Noteworthy, was the oil sector performance which outpaced the budgeted figure of ₦1.01 trillion by 157% to settle at ₦1.52 trillion by year-end. “This accounted for 38.7% of total retained revenue by the government in the period”, analysts at Greenwich stated.

“We attribute this uptick to a low base effect, with budgeted oil prices and oil production pegged at USD28 per barrel and 1.80 million barrels per day (Mbpd) compared to the actual values of USD43 per barrel and production volume of 1.79 mbpd”, Greenwich stated.

Meanwhile, at ₦2.42 trillion, analysts noted that the non-oil sector, achieved 79% of its revised target, as against ₦3.83 trillion generated in 2019. Greenwich thinks FG was not deterred by the constrained revenue, as the government expenditure increased by 1.10% to ₦10.08 trillion. This was attributed primarily to change recorded around loan books as debt service rose by 10.63%.

In contrast, analysts’ review stated that capital spending remained lower than its target, with actual expenditure marking 11% shortfall due to the limited oil revenues and the delayed disbursements of project funds.

Ultimately, the country’s deficit stood at a whopping ₦6.14 trillion, far above the projected deficit of ₦4.98 trillion. On a broader view, Greenwich however noted that the global pandemic held back major implementation of the budget’s capital components.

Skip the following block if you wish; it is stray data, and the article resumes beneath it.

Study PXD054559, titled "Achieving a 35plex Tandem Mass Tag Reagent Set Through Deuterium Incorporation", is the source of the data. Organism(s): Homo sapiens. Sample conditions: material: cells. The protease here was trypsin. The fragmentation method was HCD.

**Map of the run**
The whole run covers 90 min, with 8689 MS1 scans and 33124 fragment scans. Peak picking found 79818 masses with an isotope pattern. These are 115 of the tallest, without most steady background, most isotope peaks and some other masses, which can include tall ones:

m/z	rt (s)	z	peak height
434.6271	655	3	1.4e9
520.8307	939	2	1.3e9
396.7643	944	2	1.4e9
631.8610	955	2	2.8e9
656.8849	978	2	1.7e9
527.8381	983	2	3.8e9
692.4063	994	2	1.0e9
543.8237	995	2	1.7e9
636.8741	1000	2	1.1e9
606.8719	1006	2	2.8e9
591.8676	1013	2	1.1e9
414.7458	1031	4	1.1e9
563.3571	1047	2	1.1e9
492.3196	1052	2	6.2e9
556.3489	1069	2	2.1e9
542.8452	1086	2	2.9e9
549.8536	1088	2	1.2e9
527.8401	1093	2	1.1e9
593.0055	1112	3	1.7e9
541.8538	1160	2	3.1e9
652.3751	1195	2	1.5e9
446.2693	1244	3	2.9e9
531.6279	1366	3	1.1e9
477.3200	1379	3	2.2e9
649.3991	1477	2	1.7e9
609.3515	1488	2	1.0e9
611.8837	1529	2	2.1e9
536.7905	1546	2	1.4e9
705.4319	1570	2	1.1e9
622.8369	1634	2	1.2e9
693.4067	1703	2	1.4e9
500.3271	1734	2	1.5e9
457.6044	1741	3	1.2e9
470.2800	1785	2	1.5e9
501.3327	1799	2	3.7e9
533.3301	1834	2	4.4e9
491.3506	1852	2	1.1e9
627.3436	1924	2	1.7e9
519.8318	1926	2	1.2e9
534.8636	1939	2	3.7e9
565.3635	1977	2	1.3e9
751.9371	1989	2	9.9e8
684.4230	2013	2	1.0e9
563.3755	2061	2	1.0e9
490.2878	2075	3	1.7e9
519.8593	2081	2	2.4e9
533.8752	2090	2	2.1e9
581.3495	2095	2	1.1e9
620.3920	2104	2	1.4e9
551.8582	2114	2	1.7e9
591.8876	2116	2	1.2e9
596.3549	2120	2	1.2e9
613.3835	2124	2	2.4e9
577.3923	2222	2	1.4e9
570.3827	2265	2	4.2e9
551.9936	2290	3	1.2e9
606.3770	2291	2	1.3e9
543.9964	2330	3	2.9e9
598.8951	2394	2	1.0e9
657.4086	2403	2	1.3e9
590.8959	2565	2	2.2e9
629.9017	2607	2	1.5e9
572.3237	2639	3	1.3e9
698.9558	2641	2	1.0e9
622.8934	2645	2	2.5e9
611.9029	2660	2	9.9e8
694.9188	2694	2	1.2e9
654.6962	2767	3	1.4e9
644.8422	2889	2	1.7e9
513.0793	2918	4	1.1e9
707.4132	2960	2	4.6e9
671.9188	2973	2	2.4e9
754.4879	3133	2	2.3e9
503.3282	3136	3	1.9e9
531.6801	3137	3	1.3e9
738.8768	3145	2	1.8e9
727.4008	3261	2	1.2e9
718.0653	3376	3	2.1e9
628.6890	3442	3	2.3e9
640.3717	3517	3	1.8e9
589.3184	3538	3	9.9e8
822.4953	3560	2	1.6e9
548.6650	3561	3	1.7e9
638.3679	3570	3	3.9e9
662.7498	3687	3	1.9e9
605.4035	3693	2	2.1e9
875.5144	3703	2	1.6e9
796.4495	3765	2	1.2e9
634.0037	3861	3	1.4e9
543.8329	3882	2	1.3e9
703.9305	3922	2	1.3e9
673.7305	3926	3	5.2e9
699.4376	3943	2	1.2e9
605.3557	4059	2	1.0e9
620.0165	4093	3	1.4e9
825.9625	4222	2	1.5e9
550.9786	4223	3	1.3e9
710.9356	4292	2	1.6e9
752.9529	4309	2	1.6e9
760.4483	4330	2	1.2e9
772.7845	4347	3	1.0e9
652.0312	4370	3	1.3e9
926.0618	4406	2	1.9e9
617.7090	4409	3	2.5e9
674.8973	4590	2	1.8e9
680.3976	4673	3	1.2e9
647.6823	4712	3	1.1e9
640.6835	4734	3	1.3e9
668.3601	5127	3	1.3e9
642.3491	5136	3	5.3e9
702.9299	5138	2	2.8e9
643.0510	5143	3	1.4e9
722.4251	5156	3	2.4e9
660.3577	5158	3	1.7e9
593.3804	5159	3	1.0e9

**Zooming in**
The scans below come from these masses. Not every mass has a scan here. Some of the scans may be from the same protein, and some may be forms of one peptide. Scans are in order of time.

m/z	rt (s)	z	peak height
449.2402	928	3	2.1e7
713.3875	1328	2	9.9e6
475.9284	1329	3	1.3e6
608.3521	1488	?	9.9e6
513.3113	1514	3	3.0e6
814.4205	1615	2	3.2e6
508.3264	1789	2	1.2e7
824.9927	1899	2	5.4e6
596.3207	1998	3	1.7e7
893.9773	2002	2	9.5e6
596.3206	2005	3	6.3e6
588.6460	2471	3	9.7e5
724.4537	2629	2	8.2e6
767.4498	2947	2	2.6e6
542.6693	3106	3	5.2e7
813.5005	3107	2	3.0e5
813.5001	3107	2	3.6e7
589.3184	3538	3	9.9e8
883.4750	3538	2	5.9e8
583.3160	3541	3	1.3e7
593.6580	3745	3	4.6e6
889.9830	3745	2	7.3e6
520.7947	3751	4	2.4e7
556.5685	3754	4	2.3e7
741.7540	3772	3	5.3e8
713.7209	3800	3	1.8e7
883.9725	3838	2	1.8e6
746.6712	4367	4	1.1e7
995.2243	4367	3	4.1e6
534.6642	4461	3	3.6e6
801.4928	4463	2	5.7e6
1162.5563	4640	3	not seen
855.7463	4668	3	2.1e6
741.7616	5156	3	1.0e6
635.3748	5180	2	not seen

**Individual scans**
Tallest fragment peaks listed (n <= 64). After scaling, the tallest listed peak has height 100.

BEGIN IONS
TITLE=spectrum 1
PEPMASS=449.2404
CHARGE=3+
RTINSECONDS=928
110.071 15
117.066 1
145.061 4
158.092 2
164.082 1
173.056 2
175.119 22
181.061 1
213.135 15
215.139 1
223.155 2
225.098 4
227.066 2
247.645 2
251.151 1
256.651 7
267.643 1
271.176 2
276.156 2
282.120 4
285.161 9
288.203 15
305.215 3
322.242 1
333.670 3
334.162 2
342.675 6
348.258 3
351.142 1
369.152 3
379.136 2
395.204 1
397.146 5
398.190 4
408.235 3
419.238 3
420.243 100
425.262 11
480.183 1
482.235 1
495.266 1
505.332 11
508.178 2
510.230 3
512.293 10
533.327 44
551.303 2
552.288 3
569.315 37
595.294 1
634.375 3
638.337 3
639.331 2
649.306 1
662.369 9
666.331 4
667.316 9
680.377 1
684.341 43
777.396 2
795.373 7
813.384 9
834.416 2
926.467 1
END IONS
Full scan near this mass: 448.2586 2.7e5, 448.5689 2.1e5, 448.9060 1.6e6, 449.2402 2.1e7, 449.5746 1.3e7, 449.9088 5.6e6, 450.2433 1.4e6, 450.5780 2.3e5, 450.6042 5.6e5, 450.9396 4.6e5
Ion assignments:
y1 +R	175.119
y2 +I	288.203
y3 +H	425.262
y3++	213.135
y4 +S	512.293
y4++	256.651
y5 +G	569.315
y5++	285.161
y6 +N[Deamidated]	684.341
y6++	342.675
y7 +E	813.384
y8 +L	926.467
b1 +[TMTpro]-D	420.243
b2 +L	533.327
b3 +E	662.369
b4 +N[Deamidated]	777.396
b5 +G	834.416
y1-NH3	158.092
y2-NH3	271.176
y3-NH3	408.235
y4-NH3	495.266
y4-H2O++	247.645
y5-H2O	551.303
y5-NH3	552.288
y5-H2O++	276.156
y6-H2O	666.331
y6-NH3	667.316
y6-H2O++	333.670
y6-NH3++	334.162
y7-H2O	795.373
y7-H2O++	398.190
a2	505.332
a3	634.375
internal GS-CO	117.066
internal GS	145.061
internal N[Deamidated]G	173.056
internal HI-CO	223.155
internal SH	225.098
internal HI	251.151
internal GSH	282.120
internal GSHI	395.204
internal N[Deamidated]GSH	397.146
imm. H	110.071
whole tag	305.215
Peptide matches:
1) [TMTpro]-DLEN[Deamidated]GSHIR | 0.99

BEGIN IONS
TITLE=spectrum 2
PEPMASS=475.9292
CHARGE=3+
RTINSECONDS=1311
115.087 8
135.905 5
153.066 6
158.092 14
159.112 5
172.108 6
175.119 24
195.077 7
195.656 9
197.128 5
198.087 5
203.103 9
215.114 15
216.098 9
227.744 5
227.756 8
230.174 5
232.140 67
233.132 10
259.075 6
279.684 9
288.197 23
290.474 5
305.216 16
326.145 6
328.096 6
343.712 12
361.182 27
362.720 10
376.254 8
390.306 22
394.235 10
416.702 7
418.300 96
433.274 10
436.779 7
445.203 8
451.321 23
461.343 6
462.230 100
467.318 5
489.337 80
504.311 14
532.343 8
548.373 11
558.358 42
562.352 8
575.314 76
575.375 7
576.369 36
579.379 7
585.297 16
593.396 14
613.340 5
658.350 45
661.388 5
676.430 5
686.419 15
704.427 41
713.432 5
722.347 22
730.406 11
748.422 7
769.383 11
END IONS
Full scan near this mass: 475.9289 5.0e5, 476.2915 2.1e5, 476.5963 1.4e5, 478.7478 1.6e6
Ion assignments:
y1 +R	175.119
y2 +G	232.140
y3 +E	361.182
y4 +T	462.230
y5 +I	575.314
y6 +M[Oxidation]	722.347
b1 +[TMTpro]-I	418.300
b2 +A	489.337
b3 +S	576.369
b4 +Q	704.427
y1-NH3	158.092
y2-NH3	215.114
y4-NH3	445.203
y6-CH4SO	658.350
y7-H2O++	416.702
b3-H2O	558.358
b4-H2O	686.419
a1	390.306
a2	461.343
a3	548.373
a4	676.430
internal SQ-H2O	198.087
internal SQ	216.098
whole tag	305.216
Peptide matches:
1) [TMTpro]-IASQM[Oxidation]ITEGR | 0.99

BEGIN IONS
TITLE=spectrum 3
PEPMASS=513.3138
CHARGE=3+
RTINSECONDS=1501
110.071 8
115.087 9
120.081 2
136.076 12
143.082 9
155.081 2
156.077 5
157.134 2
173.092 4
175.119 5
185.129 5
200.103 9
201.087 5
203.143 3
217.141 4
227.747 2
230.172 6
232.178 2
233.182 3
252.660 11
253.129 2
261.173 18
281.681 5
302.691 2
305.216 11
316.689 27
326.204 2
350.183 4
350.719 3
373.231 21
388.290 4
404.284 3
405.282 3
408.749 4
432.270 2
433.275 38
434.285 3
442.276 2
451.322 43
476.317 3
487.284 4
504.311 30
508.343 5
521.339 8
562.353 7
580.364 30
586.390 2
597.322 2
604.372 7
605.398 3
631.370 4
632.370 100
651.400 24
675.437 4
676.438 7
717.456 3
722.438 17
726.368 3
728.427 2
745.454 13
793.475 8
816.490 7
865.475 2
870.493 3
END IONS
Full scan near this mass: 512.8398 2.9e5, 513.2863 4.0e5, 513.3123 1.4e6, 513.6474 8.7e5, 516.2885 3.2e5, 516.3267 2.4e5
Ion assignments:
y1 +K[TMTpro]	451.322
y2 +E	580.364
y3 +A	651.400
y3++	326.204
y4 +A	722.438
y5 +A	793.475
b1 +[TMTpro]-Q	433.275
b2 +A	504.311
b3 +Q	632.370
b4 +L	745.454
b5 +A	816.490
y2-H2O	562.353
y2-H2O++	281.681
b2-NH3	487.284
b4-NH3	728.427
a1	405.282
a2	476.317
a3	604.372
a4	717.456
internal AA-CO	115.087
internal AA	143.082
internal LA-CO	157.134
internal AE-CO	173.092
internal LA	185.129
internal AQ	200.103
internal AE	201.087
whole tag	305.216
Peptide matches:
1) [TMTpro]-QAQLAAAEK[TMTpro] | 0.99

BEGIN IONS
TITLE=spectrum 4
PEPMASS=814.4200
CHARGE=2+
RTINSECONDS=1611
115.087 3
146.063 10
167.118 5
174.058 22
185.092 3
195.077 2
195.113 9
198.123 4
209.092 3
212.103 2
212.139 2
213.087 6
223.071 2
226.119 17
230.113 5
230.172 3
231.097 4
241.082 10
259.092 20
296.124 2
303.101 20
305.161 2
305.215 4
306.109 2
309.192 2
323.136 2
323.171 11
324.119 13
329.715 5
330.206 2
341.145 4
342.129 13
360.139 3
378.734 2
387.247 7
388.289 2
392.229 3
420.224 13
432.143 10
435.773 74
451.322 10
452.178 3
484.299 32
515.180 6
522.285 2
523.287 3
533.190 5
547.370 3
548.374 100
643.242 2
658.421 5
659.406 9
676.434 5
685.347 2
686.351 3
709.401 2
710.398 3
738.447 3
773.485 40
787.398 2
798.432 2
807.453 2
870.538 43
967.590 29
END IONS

“We expect the recent extension given till the end of this quarter, should give ample time to fund earmarked projects, which invariably stimulates economic activities and boosts growth”, the firm stated.

Still, the country’s Debt-to-GDP pegs at 19.44% which is well below the World Bank/IMF threshold of 56% for countries in Nigeria’s peer group, and 25% as stipulated by the Fiscal Responsibility Act, 2007.

Analysts at Greenwich said more concerning was the debt service to revenue ratio which stands at an unsettling 82.8% as of year-end. “We see this figure as being quite unsustainable and urge the government to pursue other avenues to diversify its earnings or rather reduce non-debt recurrent expenditure as well as its overdependence on government-owned enterprises.

“For 2021, we believe the advent of positive news inflow stemming from widespread vaccinations, the undersupplied crude market, and growing demand linked to an acceleration in economic activities should keep oil prices above the budgeted figure of $40”, Greenwich noted.

However, analysts hinted that downside risks associated with the prolonged rollouts of vaccines could weigh on the recovery in oil prices. Analysts note reads that growth in the non-oil sector would be helped by quicker vaccinations, amidst a pick-up in economic activities.

“Though, we still do not expect the economy to waver out of a recession until the end of the second quarter, given the overdependence on revenue”, Greenwich posited.

In addition, the firm stated that weak public investments, alongside limited foreign direct investments, leave barely any room for fiscal consolidation.

It said while the government requires a funding plug of ₦5.60 trillion, weak investor sentiment could upscale the premium demanded by foreign investors, thus increasing its borrowing costs.

Read Also: Nigeria’s Debts Rise ₦19tn in 5 Years as FCY Loan Gulps ₦109bn in Q2 Growth-starved Nigeria’s Economy Expends 83% of Revenue to Service Debts